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SIEPR Prize for Contributions to Economic Policy

ABOUT THE PRIZE

The SIEPR Prize was inspired and first funded by George Shultz, who served as President Nixon’s secretary of Labor and Treasury and later led the State Department in the Reagan administration.

The prize recognizes economists who have made significant contributions to economic policy. Recipients are selected by Shultz and four other leading economists:

  • Mark Duggan – Director of SIEPR
  • Jim Poterba – President of the National Bureau of Economic Research
  • John Shoven – Former Director of SIEPR
  • Kenneth Arrow – Winner of the Nobel Prize in economics
The SIEPR prize is awarded every other year. Winners receive $100,000 and are invited to give an address during an event honoring their award.

PRIZE RECIPIENTS

Since the program’s founding, four individuals have won the SIEPR Prize: Paul A. Volcker, former Federal Reserve Chairman, in 2010; Martin S. Feldstein, Harvard professor and former Chairman of the President’s Council of Economic Advisors, in 2012;  Stanley Fischer, former Governor of the Bank of Israel, now serving as the Vice Chairman of the Federal Reserve, in 2014; Alice Rivlin, former Vice Chair of the Federal Reserve Board, now a Senior Fellow at the Brookings Institution, in 2016.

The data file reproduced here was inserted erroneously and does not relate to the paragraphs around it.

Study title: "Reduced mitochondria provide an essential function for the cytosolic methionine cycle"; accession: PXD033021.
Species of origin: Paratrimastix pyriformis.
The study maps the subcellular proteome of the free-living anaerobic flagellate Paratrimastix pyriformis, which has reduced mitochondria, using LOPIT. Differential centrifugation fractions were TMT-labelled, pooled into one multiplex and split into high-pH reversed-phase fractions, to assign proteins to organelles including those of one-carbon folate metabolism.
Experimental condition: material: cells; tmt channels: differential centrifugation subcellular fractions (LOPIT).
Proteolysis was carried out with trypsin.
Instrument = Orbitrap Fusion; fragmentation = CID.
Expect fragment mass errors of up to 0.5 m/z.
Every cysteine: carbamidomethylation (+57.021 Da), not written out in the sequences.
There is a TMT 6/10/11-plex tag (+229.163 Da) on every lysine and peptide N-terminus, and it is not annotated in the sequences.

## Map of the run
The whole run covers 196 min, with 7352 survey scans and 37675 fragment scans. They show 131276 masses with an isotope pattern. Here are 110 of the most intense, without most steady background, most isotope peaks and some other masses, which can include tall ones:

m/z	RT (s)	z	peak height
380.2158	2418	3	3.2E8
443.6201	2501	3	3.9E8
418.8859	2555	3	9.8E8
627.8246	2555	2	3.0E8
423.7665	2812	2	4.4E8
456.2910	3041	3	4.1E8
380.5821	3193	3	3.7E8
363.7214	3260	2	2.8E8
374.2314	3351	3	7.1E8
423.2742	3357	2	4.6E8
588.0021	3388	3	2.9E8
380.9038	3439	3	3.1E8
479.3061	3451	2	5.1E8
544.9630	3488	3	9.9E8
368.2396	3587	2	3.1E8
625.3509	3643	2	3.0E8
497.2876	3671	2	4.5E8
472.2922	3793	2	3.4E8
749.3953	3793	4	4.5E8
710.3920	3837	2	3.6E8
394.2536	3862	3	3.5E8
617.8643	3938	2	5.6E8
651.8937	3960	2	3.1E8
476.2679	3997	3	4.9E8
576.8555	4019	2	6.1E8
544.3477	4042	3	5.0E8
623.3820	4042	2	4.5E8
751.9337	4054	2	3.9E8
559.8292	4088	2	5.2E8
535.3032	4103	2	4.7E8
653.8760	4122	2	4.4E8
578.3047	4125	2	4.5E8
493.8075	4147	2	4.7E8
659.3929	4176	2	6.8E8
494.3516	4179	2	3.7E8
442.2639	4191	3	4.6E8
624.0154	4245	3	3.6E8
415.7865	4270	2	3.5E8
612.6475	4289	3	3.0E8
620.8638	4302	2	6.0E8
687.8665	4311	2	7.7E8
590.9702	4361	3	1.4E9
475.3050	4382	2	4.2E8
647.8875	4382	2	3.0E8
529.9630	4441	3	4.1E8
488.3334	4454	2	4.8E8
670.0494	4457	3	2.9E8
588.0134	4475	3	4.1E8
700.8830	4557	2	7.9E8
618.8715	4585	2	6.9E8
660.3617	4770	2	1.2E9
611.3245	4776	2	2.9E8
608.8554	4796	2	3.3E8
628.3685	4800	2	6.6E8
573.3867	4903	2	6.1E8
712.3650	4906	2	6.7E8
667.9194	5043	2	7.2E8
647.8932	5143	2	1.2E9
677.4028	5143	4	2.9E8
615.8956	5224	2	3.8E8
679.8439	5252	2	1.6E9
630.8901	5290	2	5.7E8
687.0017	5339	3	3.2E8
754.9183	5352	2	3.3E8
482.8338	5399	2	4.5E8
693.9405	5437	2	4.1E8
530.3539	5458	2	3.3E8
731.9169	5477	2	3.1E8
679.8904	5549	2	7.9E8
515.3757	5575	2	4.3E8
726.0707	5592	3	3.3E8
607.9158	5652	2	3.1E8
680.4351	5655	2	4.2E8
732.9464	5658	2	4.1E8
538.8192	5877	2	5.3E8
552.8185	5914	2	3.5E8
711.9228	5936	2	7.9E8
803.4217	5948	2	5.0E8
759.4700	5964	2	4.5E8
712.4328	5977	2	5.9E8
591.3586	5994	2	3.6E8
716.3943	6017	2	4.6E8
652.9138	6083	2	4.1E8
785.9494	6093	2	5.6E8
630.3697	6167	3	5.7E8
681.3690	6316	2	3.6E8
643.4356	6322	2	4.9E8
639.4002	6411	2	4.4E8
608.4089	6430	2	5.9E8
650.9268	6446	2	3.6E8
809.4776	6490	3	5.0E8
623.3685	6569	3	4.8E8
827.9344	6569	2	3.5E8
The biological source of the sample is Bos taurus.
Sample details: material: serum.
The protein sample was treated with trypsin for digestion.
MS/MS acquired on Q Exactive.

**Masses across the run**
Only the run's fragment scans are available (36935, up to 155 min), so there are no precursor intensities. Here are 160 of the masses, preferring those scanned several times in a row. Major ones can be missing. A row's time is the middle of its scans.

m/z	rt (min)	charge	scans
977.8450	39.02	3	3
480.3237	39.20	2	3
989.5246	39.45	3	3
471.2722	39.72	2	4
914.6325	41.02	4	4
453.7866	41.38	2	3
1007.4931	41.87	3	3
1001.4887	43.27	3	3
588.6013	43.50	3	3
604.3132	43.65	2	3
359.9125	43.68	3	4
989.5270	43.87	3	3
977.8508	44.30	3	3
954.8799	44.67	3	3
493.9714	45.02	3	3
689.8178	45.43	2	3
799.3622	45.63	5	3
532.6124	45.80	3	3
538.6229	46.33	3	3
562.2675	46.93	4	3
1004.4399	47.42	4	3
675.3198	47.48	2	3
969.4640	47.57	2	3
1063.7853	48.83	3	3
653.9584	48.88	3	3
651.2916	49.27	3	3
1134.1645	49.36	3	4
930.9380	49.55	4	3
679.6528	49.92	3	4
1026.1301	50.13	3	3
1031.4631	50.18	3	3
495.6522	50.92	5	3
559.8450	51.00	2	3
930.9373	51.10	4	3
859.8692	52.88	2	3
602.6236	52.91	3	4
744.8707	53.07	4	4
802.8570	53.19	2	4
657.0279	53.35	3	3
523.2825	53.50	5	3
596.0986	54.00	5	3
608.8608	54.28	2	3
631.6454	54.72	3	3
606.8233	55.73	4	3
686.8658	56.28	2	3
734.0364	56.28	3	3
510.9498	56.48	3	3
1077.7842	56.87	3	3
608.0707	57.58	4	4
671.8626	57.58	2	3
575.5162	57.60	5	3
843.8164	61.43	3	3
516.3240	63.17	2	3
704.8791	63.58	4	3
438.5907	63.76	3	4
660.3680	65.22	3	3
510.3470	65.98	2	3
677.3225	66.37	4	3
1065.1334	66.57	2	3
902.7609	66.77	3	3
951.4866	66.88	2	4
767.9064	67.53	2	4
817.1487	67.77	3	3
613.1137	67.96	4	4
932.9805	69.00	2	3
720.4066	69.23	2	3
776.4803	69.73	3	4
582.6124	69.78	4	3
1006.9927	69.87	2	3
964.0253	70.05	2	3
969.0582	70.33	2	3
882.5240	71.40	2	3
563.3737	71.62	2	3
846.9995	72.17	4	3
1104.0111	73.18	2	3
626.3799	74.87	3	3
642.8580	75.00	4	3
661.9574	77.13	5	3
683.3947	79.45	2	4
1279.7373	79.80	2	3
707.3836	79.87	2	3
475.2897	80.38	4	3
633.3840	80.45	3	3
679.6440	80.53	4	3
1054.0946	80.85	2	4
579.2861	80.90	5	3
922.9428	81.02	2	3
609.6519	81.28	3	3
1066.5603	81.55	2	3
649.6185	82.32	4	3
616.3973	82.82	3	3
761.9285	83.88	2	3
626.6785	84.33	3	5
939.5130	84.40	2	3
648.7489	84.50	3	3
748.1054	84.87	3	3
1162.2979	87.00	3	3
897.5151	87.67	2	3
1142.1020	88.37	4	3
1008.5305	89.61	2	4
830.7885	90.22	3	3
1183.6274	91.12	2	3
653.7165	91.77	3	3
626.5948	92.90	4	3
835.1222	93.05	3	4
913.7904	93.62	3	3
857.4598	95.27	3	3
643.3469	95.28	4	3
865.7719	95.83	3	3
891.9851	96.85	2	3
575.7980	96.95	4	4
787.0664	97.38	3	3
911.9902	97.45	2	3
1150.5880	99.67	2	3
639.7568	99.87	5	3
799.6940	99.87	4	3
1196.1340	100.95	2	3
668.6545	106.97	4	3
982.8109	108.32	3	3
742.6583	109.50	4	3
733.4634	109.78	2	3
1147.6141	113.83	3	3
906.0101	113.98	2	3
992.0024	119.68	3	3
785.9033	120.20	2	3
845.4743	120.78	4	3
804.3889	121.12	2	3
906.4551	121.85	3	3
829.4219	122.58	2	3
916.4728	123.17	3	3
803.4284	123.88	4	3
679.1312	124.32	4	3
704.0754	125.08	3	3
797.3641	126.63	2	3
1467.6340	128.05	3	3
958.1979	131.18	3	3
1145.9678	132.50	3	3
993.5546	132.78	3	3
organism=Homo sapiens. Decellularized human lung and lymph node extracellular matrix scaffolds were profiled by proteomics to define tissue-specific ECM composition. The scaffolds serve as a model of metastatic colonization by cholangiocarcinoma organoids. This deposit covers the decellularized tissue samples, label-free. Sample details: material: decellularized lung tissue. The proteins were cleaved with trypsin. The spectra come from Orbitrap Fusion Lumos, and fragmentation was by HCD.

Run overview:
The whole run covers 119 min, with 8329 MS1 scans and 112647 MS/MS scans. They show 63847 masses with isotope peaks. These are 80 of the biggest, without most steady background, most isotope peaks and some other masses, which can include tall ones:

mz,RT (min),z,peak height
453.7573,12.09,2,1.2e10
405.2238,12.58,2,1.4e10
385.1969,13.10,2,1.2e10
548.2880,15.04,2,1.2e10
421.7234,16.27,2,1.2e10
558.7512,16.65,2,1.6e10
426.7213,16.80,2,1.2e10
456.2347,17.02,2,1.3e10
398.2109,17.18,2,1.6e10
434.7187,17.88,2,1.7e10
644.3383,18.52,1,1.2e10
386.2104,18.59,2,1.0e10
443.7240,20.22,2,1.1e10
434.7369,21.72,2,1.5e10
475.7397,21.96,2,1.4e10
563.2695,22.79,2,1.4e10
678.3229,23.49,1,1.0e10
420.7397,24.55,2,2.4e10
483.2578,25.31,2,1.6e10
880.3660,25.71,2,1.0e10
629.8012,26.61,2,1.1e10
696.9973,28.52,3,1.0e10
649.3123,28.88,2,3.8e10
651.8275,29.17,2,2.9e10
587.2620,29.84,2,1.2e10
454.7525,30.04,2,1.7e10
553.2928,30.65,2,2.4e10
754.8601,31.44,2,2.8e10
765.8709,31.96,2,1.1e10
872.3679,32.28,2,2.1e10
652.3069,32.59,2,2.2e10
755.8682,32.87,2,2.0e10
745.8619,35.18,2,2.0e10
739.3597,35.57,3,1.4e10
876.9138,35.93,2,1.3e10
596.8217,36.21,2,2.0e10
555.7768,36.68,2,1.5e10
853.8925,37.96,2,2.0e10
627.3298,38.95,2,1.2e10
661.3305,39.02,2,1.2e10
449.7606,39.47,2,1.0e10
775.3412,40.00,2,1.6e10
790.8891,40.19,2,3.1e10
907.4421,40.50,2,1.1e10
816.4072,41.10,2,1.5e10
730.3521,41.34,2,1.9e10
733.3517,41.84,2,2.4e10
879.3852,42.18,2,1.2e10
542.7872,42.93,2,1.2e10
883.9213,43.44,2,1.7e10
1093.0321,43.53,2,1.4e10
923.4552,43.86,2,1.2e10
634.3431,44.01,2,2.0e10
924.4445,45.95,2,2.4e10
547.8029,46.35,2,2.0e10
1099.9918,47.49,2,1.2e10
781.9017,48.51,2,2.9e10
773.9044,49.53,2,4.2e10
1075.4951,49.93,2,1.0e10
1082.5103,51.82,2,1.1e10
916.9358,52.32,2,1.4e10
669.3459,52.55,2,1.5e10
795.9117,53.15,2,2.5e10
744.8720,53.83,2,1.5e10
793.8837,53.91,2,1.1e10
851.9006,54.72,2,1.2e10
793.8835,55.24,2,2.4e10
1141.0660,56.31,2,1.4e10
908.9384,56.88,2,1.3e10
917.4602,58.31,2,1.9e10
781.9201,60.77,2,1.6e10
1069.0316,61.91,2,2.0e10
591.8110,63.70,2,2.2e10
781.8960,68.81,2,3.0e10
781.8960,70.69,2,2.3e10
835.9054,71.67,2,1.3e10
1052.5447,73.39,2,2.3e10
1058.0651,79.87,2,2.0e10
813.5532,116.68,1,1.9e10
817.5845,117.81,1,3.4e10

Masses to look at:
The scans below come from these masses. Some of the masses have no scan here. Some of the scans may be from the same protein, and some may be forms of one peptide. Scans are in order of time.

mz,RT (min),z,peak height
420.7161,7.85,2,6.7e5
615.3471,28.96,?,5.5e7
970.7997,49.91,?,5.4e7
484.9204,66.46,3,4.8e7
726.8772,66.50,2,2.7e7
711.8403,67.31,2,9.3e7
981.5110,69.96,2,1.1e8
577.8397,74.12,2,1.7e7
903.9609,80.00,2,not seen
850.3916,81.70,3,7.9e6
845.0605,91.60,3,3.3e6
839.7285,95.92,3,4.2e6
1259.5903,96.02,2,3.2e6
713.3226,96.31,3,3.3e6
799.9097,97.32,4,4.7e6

Volcker received the prize for dramatically changing the course of U.S. monetary policy during his tenure as Fed Chairman from 1979 to 1987. He oversaw a record rise in short-term interest rates breaking the back of a dangerous inflationary spiral. His courageous leadership to pursue this long-term strategy in spite of a short-term deep recession helped usher in a period of subdued inflation and long-term economic growth.

Feldstein was recognized for his pathbreaking leadership as a policy thinker. He rigorously analyzed Social Security, showed how changing demographics affect the economy, led the profession in focusing on health policy, and warned about the economic costs of large federal budget deficits.

Stanley Fischer won for his leadership at important policymaking institutions, including the World Bank, the International Monetary Fund, and the Bank of Israel. As an economics professor at M.I.T., he was mentor to students who went on to become some of the most influential economic policy leaders of our era, including Ben Bernanke, Mario Draghi, and Greg Mankiw.

Alice Rivlin won for her contributions to economic policy, including her tenure at the Fed and when she served as the Founding Director of the Congressional Budget Office and Deputy Director and Director of the Office of Management and Budget.